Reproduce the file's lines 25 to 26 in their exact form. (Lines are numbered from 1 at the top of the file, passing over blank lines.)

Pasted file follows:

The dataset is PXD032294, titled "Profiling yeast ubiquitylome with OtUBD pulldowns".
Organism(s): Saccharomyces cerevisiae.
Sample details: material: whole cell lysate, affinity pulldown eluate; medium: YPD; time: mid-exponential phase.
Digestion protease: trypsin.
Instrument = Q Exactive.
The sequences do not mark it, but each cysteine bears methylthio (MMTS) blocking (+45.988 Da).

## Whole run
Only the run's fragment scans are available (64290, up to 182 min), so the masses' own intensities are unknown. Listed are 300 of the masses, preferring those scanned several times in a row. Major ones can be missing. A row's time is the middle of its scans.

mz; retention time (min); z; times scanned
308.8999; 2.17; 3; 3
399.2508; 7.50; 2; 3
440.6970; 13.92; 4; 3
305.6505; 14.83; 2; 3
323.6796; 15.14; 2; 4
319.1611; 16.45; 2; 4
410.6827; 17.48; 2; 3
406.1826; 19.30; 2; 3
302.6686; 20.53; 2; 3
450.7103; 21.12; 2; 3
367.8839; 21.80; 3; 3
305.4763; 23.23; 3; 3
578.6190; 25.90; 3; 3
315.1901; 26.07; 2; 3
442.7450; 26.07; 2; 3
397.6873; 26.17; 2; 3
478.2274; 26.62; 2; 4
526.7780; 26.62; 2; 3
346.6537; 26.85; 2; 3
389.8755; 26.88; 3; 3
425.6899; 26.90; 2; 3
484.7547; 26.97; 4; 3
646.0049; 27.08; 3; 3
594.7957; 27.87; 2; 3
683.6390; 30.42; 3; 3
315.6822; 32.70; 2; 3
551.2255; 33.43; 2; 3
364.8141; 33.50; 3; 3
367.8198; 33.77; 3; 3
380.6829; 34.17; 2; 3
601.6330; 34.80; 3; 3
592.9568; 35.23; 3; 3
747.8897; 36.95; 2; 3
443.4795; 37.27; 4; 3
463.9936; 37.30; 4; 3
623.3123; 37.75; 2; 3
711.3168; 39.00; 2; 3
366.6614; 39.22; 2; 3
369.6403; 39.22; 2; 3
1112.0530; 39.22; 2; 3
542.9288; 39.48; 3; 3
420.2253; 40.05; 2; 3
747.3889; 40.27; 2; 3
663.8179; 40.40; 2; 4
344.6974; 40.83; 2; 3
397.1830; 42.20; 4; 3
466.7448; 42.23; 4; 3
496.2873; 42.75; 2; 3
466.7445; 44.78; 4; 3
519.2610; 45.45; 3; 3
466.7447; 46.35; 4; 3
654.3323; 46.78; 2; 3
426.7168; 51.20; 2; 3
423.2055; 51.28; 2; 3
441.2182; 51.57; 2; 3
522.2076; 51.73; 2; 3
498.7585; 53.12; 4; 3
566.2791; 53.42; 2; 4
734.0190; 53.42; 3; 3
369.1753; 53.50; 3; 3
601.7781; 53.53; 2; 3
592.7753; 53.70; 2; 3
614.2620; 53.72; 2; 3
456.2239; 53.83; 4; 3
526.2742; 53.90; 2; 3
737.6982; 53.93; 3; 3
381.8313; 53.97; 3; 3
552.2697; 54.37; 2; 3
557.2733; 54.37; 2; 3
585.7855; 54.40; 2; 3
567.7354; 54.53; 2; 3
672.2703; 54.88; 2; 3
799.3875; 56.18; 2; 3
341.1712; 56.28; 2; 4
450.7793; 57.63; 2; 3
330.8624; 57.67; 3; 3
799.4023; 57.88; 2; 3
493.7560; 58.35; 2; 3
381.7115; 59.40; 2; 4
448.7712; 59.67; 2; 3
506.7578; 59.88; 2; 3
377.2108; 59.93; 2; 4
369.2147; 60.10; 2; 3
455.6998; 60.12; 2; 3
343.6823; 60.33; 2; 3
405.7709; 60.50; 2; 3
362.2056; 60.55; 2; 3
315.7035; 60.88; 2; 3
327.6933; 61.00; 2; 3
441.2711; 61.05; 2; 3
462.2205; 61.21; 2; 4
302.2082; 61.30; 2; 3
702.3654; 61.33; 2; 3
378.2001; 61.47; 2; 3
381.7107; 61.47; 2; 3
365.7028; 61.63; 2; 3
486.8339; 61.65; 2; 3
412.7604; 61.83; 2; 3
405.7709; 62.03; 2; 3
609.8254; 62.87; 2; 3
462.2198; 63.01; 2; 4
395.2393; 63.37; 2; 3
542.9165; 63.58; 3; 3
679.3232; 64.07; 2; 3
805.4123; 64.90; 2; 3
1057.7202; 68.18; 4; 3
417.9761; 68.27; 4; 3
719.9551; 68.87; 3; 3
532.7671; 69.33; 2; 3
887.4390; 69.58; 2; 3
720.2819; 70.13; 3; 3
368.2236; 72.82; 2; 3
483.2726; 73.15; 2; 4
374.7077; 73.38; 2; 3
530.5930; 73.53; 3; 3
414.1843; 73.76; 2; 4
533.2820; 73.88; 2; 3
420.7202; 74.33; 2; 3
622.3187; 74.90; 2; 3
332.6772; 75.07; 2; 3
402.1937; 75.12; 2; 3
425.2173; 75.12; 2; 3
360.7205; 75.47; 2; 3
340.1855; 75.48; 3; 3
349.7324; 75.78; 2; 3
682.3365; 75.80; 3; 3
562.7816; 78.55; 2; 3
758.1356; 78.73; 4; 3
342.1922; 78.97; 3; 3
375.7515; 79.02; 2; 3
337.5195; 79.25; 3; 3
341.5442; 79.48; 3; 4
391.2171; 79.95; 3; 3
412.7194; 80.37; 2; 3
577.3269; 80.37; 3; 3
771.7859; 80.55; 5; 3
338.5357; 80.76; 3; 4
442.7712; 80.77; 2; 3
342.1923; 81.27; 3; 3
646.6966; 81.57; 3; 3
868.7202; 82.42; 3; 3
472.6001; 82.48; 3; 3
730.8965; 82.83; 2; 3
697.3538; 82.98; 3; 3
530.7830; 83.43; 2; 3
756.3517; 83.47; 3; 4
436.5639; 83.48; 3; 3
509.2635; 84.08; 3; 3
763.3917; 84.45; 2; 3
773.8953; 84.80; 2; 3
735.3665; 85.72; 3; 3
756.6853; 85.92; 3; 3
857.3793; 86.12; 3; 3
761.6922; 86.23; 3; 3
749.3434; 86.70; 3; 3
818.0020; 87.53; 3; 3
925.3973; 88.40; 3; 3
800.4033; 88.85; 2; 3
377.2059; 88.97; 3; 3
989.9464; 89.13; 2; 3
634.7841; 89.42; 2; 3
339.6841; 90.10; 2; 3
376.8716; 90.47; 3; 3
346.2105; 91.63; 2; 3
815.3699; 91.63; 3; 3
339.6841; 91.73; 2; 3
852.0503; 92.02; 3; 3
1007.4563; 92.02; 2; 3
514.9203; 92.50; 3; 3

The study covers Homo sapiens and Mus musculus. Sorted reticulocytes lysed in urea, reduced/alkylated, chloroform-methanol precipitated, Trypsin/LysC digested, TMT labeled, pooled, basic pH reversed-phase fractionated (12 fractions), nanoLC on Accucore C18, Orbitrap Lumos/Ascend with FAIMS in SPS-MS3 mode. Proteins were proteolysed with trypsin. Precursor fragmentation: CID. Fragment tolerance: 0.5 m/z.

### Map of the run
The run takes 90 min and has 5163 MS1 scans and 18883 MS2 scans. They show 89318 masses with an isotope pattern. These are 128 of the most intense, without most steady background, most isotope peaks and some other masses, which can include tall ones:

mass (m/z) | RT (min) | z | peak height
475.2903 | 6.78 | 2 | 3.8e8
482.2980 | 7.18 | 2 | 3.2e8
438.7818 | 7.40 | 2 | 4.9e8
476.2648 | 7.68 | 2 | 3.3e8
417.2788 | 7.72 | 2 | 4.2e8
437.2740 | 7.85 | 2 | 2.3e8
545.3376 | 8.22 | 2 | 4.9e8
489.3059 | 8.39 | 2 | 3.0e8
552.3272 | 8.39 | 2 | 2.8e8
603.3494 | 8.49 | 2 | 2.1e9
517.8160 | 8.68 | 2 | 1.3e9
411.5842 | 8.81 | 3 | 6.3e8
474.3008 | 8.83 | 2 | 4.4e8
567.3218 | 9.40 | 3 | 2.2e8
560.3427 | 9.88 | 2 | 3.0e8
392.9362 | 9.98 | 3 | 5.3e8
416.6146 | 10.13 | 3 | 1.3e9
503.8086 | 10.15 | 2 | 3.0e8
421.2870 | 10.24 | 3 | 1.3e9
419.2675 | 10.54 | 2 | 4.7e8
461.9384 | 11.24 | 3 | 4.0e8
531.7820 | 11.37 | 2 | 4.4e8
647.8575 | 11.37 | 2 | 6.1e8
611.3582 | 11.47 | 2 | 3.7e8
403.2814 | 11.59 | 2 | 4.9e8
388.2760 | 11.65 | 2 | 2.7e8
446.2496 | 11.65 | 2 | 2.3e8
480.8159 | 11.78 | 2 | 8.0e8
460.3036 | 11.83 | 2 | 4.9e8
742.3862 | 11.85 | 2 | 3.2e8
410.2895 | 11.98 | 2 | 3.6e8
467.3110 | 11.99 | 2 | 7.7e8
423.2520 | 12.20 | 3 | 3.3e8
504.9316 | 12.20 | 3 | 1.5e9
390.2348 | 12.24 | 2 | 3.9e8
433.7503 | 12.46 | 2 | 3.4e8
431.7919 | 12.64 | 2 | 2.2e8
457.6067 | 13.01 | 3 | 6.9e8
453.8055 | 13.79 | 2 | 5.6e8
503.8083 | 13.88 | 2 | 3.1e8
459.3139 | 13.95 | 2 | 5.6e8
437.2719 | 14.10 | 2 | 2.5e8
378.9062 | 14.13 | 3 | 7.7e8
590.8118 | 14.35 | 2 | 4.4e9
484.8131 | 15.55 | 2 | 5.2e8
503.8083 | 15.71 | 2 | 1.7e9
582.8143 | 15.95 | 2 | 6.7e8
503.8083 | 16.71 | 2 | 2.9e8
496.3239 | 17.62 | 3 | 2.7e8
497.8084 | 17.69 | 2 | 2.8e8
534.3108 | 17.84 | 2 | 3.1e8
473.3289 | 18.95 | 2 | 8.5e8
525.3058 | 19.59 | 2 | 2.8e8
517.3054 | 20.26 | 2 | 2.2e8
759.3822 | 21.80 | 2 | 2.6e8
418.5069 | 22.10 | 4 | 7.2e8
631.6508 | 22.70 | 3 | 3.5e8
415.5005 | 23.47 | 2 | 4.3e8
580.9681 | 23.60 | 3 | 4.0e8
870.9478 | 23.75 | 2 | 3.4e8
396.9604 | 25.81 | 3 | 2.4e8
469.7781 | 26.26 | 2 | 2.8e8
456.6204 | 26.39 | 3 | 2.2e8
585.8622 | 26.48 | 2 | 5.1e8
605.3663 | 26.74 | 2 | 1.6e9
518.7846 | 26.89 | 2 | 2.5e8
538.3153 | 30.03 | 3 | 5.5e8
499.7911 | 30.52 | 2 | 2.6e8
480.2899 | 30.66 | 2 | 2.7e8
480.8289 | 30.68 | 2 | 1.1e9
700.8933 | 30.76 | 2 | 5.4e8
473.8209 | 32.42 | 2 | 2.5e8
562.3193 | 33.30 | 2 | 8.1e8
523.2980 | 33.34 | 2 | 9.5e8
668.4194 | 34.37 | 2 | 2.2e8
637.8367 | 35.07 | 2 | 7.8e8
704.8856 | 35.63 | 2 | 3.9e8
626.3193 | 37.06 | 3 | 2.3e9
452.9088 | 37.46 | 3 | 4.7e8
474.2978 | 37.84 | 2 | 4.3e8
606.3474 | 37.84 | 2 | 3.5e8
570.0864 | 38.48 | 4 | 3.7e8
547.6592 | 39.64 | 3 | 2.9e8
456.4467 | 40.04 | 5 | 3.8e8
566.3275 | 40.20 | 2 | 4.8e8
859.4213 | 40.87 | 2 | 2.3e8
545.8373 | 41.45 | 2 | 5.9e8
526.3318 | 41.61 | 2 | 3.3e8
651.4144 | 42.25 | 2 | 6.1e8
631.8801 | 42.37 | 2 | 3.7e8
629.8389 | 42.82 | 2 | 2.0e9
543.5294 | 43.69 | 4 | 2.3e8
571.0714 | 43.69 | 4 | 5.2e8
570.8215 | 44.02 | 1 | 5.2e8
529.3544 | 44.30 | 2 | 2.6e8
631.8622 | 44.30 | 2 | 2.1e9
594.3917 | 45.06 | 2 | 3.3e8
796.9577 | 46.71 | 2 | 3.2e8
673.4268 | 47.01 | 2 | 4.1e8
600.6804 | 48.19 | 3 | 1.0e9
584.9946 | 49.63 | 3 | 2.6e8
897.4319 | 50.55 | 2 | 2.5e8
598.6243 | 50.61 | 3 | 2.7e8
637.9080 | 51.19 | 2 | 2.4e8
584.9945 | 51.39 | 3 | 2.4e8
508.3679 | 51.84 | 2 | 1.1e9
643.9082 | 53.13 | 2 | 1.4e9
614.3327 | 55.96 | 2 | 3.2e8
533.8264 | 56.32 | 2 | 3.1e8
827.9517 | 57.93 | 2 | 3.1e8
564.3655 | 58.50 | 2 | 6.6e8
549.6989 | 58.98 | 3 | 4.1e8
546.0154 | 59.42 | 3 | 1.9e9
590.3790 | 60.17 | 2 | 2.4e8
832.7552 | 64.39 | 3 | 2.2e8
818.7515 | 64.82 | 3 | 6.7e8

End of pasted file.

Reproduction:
397.6873; 26.17; 2; 3
478.2274; 26.62; 2; 4